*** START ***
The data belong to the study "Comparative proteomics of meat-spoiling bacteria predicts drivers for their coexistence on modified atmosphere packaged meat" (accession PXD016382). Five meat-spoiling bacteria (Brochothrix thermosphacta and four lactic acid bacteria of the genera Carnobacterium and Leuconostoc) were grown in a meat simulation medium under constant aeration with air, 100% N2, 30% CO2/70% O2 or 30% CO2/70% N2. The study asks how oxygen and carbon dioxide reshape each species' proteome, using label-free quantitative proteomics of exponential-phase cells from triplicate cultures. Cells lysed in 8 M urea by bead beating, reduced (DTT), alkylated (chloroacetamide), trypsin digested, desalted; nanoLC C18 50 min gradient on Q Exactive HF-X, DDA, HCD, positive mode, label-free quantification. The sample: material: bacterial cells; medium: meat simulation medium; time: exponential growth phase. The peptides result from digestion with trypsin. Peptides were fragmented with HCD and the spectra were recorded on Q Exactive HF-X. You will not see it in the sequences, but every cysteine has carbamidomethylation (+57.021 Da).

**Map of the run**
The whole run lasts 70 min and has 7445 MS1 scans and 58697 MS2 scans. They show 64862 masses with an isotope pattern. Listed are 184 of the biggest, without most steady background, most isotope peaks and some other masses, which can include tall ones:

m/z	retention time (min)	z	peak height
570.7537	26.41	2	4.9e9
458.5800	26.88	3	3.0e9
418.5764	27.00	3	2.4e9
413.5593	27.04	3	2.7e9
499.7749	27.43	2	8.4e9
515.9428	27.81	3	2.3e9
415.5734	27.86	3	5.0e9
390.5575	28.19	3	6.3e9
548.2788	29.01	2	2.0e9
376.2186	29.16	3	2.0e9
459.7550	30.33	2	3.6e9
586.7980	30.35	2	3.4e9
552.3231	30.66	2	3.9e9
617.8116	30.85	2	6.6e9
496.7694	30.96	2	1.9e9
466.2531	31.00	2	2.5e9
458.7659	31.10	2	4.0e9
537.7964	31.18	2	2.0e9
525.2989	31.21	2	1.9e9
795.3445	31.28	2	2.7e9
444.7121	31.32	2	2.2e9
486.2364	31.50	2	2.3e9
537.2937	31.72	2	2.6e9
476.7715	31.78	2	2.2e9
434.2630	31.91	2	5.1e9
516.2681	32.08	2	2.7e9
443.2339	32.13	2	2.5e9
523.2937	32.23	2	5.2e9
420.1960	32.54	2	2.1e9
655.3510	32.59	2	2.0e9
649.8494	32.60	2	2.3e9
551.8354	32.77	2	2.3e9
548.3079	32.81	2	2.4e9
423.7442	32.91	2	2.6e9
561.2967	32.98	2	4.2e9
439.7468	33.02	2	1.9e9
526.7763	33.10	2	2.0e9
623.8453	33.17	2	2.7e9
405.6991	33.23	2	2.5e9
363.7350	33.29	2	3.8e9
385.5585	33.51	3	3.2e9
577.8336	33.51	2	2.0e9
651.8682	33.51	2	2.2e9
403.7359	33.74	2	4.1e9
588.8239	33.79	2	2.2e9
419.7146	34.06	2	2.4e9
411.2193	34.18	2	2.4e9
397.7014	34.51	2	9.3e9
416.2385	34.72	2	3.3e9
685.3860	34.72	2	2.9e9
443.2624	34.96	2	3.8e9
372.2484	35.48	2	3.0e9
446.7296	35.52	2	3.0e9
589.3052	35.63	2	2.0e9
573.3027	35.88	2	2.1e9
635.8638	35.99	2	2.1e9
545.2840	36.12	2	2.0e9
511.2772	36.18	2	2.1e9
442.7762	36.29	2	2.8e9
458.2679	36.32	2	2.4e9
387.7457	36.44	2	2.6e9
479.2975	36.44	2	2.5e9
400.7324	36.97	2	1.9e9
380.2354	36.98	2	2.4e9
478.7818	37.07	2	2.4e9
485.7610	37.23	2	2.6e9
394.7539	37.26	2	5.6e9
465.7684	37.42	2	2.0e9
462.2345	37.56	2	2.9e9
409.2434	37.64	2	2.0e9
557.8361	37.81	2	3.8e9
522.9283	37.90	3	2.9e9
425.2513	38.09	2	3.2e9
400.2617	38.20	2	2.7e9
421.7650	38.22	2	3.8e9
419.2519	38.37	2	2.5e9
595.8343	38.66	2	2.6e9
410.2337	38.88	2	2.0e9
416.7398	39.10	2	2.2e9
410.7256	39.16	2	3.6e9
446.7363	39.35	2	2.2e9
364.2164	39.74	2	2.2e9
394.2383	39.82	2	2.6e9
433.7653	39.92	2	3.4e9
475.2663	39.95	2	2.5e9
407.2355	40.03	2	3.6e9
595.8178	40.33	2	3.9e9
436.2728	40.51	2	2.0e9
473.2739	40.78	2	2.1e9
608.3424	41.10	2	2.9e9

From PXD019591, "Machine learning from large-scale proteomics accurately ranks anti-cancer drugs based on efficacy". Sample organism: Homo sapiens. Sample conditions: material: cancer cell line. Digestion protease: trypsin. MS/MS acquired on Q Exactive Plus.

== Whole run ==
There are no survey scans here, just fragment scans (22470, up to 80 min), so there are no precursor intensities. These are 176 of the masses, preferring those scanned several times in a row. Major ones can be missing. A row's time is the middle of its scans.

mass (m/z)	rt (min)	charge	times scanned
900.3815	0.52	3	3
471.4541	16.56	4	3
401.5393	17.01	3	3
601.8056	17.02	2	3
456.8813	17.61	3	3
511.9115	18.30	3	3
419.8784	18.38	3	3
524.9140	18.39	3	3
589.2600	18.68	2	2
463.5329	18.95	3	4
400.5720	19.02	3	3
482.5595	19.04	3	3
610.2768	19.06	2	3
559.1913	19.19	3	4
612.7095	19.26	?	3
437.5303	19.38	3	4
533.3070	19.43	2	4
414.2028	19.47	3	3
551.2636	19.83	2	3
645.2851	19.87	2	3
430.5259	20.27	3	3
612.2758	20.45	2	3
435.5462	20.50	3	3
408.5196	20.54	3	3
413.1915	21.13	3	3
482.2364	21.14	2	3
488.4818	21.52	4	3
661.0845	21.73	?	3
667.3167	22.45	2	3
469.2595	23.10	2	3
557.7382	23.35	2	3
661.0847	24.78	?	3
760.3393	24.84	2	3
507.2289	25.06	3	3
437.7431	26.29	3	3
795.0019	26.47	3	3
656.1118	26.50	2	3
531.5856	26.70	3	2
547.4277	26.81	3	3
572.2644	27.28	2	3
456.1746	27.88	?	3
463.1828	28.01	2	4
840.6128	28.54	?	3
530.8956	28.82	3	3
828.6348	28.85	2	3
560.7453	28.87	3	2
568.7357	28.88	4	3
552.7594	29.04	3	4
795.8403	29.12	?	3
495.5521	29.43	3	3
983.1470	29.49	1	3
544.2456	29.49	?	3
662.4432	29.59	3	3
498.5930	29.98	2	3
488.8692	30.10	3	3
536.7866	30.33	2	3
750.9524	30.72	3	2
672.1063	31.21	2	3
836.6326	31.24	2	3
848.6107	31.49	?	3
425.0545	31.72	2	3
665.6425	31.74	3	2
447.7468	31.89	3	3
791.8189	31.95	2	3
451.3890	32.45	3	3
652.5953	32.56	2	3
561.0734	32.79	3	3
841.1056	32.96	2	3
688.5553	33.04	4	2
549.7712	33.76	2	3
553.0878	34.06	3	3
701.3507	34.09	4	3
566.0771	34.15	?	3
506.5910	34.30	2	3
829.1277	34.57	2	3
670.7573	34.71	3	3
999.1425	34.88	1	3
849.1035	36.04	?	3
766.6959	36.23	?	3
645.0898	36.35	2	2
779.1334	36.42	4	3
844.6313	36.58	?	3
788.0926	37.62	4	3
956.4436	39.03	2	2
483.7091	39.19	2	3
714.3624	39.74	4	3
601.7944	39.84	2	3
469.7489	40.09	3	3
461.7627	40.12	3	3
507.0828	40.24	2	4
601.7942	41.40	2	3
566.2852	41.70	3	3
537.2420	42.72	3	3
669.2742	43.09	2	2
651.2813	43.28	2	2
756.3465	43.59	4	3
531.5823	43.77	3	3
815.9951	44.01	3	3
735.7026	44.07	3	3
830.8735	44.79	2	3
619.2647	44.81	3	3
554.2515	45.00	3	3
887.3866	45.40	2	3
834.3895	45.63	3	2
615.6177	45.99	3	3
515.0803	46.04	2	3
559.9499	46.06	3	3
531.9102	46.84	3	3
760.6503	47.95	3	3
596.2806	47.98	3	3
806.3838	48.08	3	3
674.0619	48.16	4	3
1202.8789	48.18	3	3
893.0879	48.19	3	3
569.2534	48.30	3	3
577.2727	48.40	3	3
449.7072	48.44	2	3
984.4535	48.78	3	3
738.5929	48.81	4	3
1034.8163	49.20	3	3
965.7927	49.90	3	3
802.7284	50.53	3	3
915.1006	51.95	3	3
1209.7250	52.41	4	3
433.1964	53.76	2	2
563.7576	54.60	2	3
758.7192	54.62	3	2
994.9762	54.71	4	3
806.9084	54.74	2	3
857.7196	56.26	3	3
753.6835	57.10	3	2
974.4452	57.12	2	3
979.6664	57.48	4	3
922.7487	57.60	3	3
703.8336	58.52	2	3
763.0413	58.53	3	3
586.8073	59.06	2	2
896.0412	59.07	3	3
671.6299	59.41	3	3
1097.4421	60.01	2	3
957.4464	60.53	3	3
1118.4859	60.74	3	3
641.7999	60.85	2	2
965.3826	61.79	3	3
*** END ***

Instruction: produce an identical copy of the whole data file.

The data belong to the study "Comparative proteomics of meat-spoiling bacteria predicts drivers for their coexistence on modified atmosphere packaged meat" (accession PXD016382). Five meat-spoiling bacteria (Brochothrix thermosphacta and four lactic acid bacteria of the genera Carnobacterium and Leuconostoc) were grown in a meat simulation medium under constant aeration with air, 100% N2, 30% CO2/70% O2 or 30% CO2/70% N2. The study asks how oxygen and carbon dioxide reshape each species' proteome, using label-free quantitative proteomics of exponential-phase cells from triplicate cultures. Cells lysed in 8 M urea by bead beating, reduced (DTT), alkylated (chloroacetamide), trypsin digested, desalted; nanoLC C18 50 min gradient on Q Exactive HF-X, DDA, HCD, positive mode, label-free quantification. The sample: material: bacterial cells; medium: meat simulation medium; time: exponential growth phase. The peptides result from digestion with trypsin. Peptides were fragmented with HCD and the spectra were recorded on Q Exactive HF-X. You will not see it in the sequences, but every cysteine has carbamidomethylation (+57.021 Da).

**Map of the run**
The whole run lasts 70 min and has 7445 MS1 scans and 58697 MS2 scans. They show 64862 masses with an isotope pattern. Listed are 184 of the biggest, without most steady background, most isotope peaks and some other masses, which can include tall ones:

m/z	retention time (min)	z	peak height
570.7537	26.41	2	4.9e9
458.5800	26.88	3	3.0e9
418.5764	27.00	3	2.4e9
413.5593	27.04	3	2.7e9
499.7749	27.43	2	8.4e9
515.9428	27.81	3	2.3e9
415.5734	27.86	3	5.0e9
390.5575	28.19	3	6.3e9
548.2788	29.01	2	2.0e9
376.2186	29.16	3	2.0e9
459.7550	30.33	2	3.6e9
586.7980	30.35	2	3.4e9
552.3231	30.66	2	3.9e9
617.8116	30.85	2	6.6e9
496.7694	30.96	2	1.9e9
466.2531	31.00	2	2.5e9
458.7659	31.10	2	4.0e9
537.7964	31.18	2	2.0e9
525.2989	31.21	2	1.9e9
795.3445	31.28	2	2.7e9
444.7121	31.32	2	2.2e9
486.2364	31.50	2	2.3e9
537.2937	31.72	2	2.6e9
476.7715	31.78	2	2.2e9
434.2630	31.91	2	5.1e9
516.2681	32.08	2	2.7e9
443.2339	32.13	2	2.5e9
523.2937	32.23	2	5.2e9
420.1960	32.54	2	2.1e9
655.3510	32.59	2	2.0e9
649.8494	32.60	2	2.3e9
551.8354	32.77	2	2.3e9
548.3079	32.81	2	2.4e9
423.7442	32.91	2	2.6e9
561.2967	32.98	2	4.2e9
439.7468	33.02	2	1.9e9
526.7763	33.10	2	2.0e9
623.8453	33.17	2	2.7e9
405.6991	33.23	2	2.5e9
363.7350	33.29	2	3.8e9
385.5585	33.51	3	3.2e9
577.8336	33.51	2	2.0e9
651.8682	33.51	2	2.2e9
403.7359	33.74	2	4.1e9
588.8239	33.79	2	2.2e9
419.7146	34.06	2	2.4e9
411.2193	34.18	2	2.4e9
397.7014	34.51	2	9.3e9
416.2385	34.72	2	3.3e9
685.3860	34.72	2	2.9e9
443.2624	34.96	2	3.8e9
372.2484	35.48	2	3.0e9
446.7296	35.52	2	3.0e9
589.3052	35.63	2	2.0e9
573.3027	35.88	2	2.1e9
635.8638	35.99	2	2.1e9
545.2840	36.12	2	2.0e9
511.2772	36.18	2	2.1e9
442.7762	36.29	2	2.8e9
458.2679	36.32	2	2.4e9
387.7457	36.44	2	2.6e9
479.2975	36.44	2	2.5e9
400.7324	36.97	2	1.9e9
380.2354	36.98	2	2.4e9
478.7818	37.07	2	2.4e9
485.7610	37.23	2	2.6e9
394.7539	37.26	2	5.6e9
465.7684	37.42	2	2.0e9
462.2345	37.56	2	2.9e9
409.2434	37.64	2	2.0e9
557.8361	37.81	2	3.8e9
522.9283	37.90	3	2.9e9
425.2513	38.09	2	3.2e9
400.2617	38.20	2	2.7e9
421.7650	38.22	2	3.8e9
419.2519	38.37	2	2.5e9
595.8343	38.66	2	2.6e9
410.2337	38.88	2	2.0e9
416.7398	39.10	2	2.2e9
410.7256	39.16	2	3.6e9
446.7363	39.35	2	2.2e9
364.2164	39.74	2	2.2e9
394.2383	39.82	2	2.6e9
433.7653	39.92	2	3.4e9
475.2663	39.95	2	2.5e9
407.2355	40.03	2	3.6e9
595.8178	40.33	2	3.9e9
436.2728	40.51	2	2.0e9
473.2739	40.78	2	2.1e9
608.3424	41.10	2	2.9e9

From PXD019591, "Machine learning from large-scale proteomics accurately ranks anti-cancer drugs based on efficacy". Sample organism: Homo sapiens. Sample conditions: material: cancer cell line. Digestion protease: trypsin. MS/MS acquired on Q Exactive Plus.

== Whole run ==
There are no survey scans here, just fragment scans (22470, up to 80 min), so there are no precursor intensities. These are 176 of the masses, preferring those scanned several times in a row. Major ones can be missing. A row's time is the middle of its scans.

mass (m/z)	rt (min)	charge	times scanned
900.3815	0.52	3	3
471.4541	16.56	4	3
401.5393	17.01	3	3
601.8056	17.02	2	3
456.8813	17.61	3	3
511.9115	18.30	3	3
419.8784	18.38	3	3
524.9140	18.39	3	3
589.2600	18.68	2	2
463.5329	18.95	3	4
400.5720	19.02	3	3
482.5595	19.04	3	3
610.2768	19.06	2	3
559.1913	19.19	3	4
612.7095	19.26	?	3
437.5303	19.38	3	4
533.3070	19.43	2	4
414.2028	19.47	3	3
551.2636	19.83	2	3
645.2851	19.87	2	3
430.5259	20.27	3	3
612.2758	20.45	2	3
435.5462	20.50	3	3
408.5196	20.54	3	3
413.1915	21.13	3	3
482.2364	21.14	2	3
488.4818	21.52	4	3
661.0845	21.73	?	3
667.3167	22.45	2	3
469.2595	23.10	2	3
557.7382	23.35	2	3
661.0847	24.78	?	3
760.3393	24.84	2	3
507.2289	25.06	3	3
437.7431	26.29	3	3
795.0019	26.47	3	3
656.1118	26.50	2	3
531.5856	26.70	3	2
547.4277	26.81	3	3
572.2644	27.28	2	3
456.1746	27.88	?	3
463.1828	28.01	2	4
840.6128	28.54	?	3
530.8956	28.82	3	3
828.6348	28.85	2	3
560.7453	28.87	3	2
568.7357	28.88	4	3
552.7594	29.04	3	4
795.8403	29.12	?	3
495.5521	29.43	3	3
983.1470	29.49	1	3
544.2456	29.49	?	3
662.4432	29.59	3	3
498.5930	29.98	2	3
488.8692	30.10	3	3
536.7866	30.33	2	3
750.9524	30.72	3	2
672.1063	31.21	2	3
836.6326	31.24	2	3
848.6107	31.49	?	3
425.0545	31.72	2	3
665.6425	31.74	3	2
447.7468	31.89	3	3
791.8189	31.95	2	3
451.3890	32.45	3	3
652.5953	32.56	2	3
561.0734	32.79	3	3
841.1056	32.96	2	3
688.5553	33.04	4	2
549.7712	33.76	2	3
553.0878	34.06	3	3
701.3507	34.09	4	3
566.0771	34.15	?	3
506.5910	34.30	2	3
829.1277	34.57	2	3
670.7573	34.71	3	3
999.1425	34.88	1	3
849.1035	36.04	?	3
766.6959	36.23	?	3
645.0898	36.35	2	2
779.1334	36.42	4	3
844.6313	36.58	?	3
788.0926	37.62	4	3
956.4436	39.03	2	2
483.7091	39.19	2	3
714.3624	39.74	4	3
601.7944	39.84	2	3
469.7489	40.09	3	3
461.7627	40.12	3	3
507.0828	40.24	2	4
601.7942	41.40	2	3
566.2852	41.70	3	3
537.2420	42.72	3	3
669.2742	43.09	2	2
651.2813	43.28	2	2
756.3465	43.59	4	3
531.5823	43.77	3	3
815.9951	44.01	3	3
735.7026	44.07	3	3
830.8735	44.79	2	3
619.2647	44.81	3	3
554.2515	45.00	3	3
887.3866	45.40	2	3
834.3895	45.63	3	2
615.6177	45.99	3	3
515.0803	46.04	2	3
559.9499	46.06	3	3
531.9102	46.84	3	3
760.6503	47.95	3	3
596.2806	47.98	3	3
806.3838	48.08	3	3
674.0619	48.16	4	3
1202.8789	48.18	3	3
893.0879	48.19	3	3
569.2534	48.30	3	3
577.2727	48.40	3	3
449.7072	48.44	2	3
984.4535	48.78	3	3
738.5929	48.81	4	3
1034.8163	49.20	3	3
965.7927	49.90	3	3
802.7284	50.53	3	3
915.1006	51.95	3	3
1209.7250	52.41	4	3
433.1964	53.76	2	2
563.7576	54.60	2	3
758.7192	54.62	3	2
994.9762	54.71	4	3
806.9084	54.74	2	3
857.7196	56.26	3	3
753.6835	57.10	3	2
974.4452	57.12	2	3
979.6664	57.48	4	3
922.7487	57.60	3	3
703.8336	58.52	2	3
763.0413	58.53	3	3
586.8073	59.06	2	2
896.0412	59.07	3	3
671.6299	59.41	3	3
1097.4421	60.01	2	3
957.4464	60.53	3	3
1118.4859	60.74	3	3
641.7999	60.85	2	2
965.3826	61.79	3	3